Similar rate of severe clinical outcomes with two drug vs three drug HIV treatment combinations


A large study from across Europe and Australia has shown similar results for severe clinical outcomes when comparing two drug and three-drug regimens to treat HIV. Clinical outcomes investigated included death, AIDS and cancer and showed no statistically significant differences in these outcomes between two drug and three-drug regimens.

The data published in Clinical Infectious Diseases is the first large observational study of real-world clinical outcomes for people switching to two-drug regimens. While further studies are needed to research virological failure and drug resistance when switching to two-drug regimens, this research shows promising results to potentially decrease the number of drugs taken by people living with HIV.

The analysis only included people who were already receiving treatment for HIV who switched to one of nine eligible two-drug combinations included in the study, which were chosen to reflect the currently prescribed two-drug regimens used in real-world settings. All contained either an integrase inhibitor or a boosted protease inhibitor. The most commonly used combination was dolutegravir with lamivudine (23% of the participants on two drugs), with the second most common being raltegravir with boosted darunavir (20%). The comparison group on three drugs had to use one of the same medications from the two-drug treatments as the third drug. In this group the most common treatment was dolutegravir with two nucleoside reverse transcriptase inhibitors (NRTIs), which was taken by 47%.


statistical significance

Statistical tests are used to judge whether the results of a study could be due to chance and would not be confirmed if the study was repeated. If result is probably not due to chance, the results are ‘statistically significant’. 

observational study

A study design in which patients receive routine clinical care and researchers record the outcome. Observational studies can provide useful information but are considered less reliable than experimental studies such as randomised controlled trials. Some examples of observational studies are cohort studies and case-control studies.

end-stage disease

Final period or phase in the course of a disease leading to a person's death.

boosting agent

Booster drugs are used to ‘boost’ the effects of protease inhibitors and some other antiretrovirals. Adding a small dose of a booster drug to an antiretroviral makes the liver break down the primary drug more slowly, which means that it stays in the body for longer times or at higher levels. Without the boosting agent, the prescribed dose of the primary drug would be ineffective.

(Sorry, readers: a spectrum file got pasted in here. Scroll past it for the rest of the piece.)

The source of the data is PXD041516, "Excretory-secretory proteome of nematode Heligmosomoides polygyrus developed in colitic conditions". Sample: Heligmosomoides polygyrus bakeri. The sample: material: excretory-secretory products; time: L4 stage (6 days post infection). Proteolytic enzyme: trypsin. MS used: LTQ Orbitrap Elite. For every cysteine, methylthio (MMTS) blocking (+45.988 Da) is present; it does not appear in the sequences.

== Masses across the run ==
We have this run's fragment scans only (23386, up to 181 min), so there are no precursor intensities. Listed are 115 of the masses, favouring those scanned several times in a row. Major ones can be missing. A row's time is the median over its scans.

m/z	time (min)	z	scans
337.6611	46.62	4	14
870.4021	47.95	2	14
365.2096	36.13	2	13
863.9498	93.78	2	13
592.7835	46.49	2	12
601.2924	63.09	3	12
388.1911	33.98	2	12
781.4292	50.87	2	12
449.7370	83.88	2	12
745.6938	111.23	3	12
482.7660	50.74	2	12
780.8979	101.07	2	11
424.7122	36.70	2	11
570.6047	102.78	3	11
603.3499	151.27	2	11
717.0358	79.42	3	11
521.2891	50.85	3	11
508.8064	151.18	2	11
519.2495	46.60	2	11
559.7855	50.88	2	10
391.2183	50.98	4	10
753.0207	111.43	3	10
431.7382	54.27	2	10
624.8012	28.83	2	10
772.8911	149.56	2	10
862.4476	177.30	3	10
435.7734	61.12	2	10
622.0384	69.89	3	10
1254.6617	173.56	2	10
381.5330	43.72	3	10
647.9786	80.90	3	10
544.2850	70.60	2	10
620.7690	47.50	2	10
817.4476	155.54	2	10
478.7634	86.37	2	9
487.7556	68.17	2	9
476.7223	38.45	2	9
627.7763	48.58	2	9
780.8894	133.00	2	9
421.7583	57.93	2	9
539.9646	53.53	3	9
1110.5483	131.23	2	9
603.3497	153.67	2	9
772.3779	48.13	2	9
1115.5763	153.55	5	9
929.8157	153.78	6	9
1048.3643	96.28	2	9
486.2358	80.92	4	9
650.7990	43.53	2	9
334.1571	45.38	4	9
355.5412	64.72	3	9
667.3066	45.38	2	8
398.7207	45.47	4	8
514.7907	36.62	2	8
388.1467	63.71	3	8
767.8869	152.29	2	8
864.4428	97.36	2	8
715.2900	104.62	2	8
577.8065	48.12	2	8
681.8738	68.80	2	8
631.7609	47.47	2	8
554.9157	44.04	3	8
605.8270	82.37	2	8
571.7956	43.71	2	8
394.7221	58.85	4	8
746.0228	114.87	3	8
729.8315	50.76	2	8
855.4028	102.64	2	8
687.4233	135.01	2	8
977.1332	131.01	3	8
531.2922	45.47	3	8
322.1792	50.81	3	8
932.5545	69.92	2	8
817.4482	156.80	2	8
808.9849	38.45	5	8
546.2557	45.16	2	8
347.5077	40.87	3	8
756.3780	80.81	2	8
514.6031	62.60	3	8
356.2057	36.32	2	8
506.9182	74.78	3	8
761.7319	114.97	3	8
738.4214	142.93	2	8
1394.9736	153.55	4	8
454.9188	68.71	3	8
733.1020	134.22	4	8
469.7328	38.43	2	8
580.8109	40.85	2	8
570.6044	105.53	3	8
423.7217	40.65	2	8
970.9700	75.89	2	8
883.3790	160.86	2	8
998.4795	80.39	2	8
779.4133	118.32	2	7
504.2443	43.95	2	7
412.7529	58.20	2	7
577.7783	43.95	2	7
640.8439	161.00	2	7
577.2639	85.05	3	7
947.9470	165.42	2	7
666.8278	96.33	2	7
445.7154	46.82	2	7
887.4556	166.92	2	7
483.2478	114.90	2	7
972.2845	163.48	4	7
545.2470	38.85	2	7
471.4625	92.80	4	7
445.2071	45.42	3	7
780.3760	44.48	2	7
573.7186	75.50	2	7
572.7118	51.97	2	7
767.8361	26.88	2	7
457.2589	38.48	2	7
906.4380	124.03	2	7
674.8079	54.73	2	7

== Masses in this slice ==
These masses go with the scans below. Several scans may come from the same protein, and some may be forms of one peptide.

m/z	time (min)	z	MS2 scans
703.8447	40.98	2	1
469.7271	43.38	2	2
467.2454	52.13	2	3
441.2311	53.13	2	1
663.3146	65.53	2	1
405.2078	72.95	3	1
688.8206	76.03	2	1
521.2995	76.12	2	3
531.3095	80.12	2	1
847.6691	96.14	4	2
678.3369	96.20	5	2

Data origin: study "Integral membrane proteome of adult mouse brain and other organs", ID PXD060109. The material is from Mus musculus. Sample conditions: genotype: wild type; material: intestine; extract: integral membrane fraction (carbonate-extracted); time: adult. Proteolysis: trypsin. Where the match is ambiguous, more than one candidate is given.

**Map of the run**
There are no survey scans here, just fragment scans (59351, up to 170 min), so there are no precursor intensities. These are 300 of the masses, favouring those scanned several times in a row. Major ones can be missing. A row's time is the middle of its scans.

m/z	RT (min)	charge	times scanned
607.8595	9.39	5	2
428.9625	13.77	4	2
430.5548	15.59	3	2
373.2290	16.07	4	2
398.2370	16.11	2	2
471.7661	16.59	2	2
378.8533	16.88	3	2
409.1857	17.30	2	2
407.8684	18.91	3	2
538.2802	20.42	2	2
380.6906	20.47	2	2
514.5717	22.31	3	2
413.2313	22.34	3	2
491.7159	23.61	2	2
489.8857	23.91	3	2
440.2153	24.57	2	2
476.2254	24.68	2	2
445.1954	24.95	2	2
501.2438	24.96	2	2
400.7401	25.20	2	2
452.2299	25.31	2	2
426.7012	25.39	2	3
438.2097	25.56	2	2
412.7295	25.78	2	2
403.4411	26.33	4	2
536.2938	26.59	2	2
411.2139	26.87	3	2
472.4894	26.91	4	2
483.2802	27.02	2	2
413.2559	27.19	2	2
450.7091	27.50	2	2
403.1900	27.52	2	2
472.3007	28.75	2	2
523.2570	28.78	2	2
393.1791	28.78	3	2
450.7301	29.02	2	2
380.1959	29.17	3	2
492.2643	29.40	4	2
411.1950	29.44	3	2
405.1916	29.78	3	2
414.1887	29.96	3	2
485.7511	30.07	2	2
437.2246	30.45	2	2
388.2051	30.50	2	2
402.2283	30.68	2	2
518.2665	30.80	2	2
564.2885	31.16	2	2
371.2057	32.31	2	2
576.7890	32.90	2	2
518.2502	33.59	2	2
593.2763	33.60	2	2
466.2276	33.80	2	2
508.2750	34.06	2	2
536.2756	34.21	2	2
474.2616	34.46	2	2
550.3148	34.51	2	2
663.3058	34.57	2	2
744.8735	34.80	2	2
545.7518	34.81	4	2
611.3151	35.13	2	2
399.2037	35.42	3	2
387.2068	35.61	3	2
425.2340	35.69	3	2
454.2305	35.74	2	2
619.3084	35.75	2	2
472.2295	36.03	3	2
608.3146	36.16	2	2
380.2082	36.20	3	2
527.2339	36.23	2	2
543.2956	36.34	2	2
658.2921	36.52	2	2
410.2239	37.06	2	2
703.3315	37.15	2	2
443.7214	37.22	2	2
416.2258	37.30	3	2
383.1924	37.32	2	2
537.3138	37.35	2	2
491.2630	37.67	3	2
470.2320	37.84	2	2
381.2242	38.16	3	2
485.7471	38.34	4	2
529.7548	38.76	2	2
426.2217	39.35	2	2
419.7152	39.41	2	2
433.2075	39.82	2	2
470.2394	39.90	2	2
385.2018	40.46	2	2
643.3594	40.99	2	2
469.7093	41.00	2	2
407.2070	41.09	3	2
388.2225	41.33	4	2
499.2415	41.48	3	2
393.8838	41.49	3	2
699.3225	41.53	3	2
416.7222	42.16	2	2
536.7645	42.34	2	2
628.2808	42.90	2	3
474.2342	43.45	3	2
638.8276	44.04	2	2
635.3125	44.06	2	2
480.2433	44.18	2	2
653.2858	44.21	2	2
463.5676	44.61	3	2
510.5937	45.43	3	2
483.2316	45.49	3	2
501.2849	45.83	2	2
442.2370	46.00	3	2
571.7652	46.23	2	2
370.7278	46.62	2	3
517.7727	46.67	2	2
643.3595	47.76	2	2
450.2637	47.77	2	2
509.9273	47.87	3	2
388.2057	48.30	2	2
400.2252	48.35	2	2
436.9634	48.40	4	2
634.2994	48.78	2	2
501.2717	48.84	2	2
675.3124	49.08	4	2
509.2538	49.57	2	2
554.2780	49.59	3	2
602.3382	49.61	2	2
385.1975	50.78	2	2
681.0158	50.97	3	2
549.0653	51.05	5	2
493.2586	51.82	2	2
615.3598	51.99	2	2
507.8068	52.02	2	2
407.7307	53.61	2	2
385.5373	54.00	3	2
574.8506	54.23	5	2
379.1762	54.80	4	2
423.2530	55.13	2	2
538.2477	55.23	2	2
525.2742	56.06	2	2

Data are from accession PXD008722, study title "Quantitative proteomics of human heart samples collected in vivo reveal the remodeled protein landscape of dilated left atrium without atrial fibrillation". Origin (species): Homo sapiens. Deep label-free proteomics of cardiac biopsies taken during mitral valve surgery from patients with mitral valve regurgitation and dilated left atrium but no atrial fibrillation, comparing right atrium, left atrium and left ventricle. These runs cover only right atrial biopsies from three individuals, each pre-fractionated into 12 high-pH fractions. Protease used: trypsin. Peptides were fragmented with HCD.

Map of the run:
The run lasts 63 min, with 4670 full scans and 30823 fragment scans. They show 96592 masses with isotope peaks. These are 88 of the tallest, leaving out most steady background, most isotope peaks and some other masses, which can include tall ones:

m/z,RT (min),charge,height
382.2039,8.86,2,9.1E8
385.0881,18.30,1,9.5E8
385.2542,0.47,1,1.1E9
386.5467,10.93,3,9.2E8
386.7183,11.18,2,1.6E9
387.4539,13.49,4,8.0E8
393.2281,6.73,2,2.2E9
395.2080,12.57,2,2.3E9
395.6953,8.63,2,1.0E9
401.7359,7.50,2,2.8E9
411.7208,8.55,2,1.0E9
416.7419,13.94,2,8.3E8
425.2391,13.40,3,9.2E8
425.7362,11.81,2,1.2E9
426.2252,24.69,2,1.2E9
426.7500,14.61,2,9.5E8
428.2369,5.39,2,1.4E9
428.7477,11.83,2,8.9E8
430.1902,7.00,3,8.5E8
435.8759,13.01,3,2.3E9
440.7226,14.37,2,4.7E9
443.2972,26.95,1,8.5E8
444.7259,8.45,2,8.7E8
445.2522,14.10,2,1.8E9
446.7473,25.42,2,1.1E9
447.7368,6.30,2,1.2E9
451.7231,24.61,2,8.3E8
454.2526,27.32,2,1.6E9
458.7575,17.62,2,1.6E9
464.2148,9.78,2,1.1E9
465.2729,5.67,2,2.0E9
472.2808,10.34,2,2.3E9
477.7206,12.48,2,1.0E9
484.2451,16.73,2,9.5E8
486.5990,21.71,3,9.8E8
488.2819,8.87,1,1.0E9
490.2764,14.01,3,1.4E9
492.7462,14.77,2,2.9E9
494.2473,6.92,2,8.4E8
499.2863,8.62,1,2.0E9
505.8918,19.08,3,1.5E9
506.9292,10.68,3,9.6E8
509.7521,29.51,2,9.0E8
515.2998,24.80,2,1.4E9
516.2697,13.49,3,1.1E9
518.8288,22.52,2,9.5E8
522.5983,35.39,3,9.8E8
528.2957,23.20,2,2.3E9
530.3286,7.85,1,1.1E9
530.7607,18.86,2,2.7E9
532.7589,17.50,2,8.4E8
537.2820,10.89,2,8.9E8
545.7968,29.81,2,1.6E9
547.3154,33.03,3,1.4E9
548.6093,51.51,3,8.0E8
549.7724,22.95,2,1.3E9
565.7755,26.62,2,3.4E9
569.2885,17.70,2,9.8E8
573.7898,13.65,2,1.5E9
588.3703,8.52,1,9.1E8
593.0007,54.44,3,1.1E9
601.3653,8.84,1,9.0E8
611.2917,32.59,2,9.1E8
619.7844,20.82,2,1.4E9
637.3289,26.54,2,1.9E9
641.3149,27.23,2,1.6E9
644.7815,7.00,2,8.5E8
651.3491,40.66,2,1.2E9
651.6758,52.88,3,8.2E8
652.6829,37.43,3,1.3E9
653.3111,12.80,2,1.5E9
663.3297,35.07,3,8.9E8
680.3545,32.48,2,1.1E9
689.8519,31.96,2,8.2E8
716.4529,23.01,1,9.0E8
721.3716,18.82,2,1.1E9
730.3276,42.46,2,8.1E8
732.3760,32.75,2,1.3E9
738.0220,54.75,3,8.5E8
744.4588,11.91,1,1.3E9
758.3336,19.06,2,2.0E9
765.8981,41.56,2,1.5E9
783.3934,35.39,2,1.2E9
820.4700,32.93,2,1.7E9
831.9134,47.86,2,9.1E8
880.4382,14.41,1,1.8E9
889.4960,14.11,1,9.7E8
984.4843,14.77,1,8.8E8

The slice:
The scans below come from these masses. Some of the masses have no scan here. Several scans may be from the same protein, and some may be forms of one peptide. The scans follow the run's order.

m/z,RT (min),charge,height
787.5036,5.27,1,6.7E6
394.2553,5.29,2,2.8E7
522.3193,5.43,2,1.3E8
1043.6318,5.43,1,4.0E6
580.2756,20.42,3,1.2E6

integrase inhibitors (INI, INSTI)

A class of antiretroviral drugs. Integrase strand transfer inhibitors (INSTIs) block integrase, which is an HIV enzyme that the virus uses to insert its genetic material into a cell that it has infected. Blocking integrase prevents HIV from replicating.

Other studies have previously looked at inflammation and the immune system to try to compare the use of two-drug vs three-drug regimens, rather than real-world clinical outcomes. The clinical outcomes included in this trial were death, AIDS, cancer unrelated to AIDS, severe cardiovascular disease, end-stage liver disease and end-stage kidney disease. When the results were analysed, they were adjusted to account for participants’ different backgrounds and other health conditions, prior to starting the trial. The participants were predominantly male (72%) of White ethnicity (82%).

In total, 9791 people were included – 1088 people switching to two-drug regimens and 8703 switching to three drugs. The participants were each followed up for an average of 2.6 years.

During the study 619 severe clinical events occurred, the most common of which were death (186) and non-AIDS related cancer (130). Initial data showed the number of severe events was higher for those on two-drug regimens, however it was found that the median age in the group using two-drugs was almost five years greater (53 years vs 48 years). When adjusted for the older age in the two-drug group, the incidence ratio was 1.08 (p = 0.54), which is not statistically significant. Further analysis which excluded two-drug treatments that are not currently clinically recommended by guidelines also showed no difference to their corresponding three-drug treatments.

In those patients whose viral load was not suppressed when they changed treatment, there were actually fewer events in the group using two drugs compared to three. However, this may be because of a relatively lower number of other medical conditions in this group, making them healthier overall. A comparison of viral load suppression in the two-drug and three-drug groups was not done as part of this study.

The researchers recognised that there were several different factors which could make interpreting the results difficult, especially because of the relatively low number of some of the events studied. There were also large amounts of data missing, such as smoking status, which could have had a significant effect on the outcome.

The advantages of taking fewer medications include fewer side effects and less risk of drug interactions. These regimens may also be cheaper and involve fewer pills.

Irrespective of the different analysis models used, the data consistently suggested that the likelihood of a severe clinical outcome remained the same whether using two drugs or three. However, each individual severe clinical outcome requires further investigation. It is also important to ensure that other factors are accounted for, particularly the ability to maintain viral load suppression with two-drug regimens and the potential effects on resistance mutations. As the investigators point out, “further research on resistance barriers and long-term durability of two drug-regimens is needed.”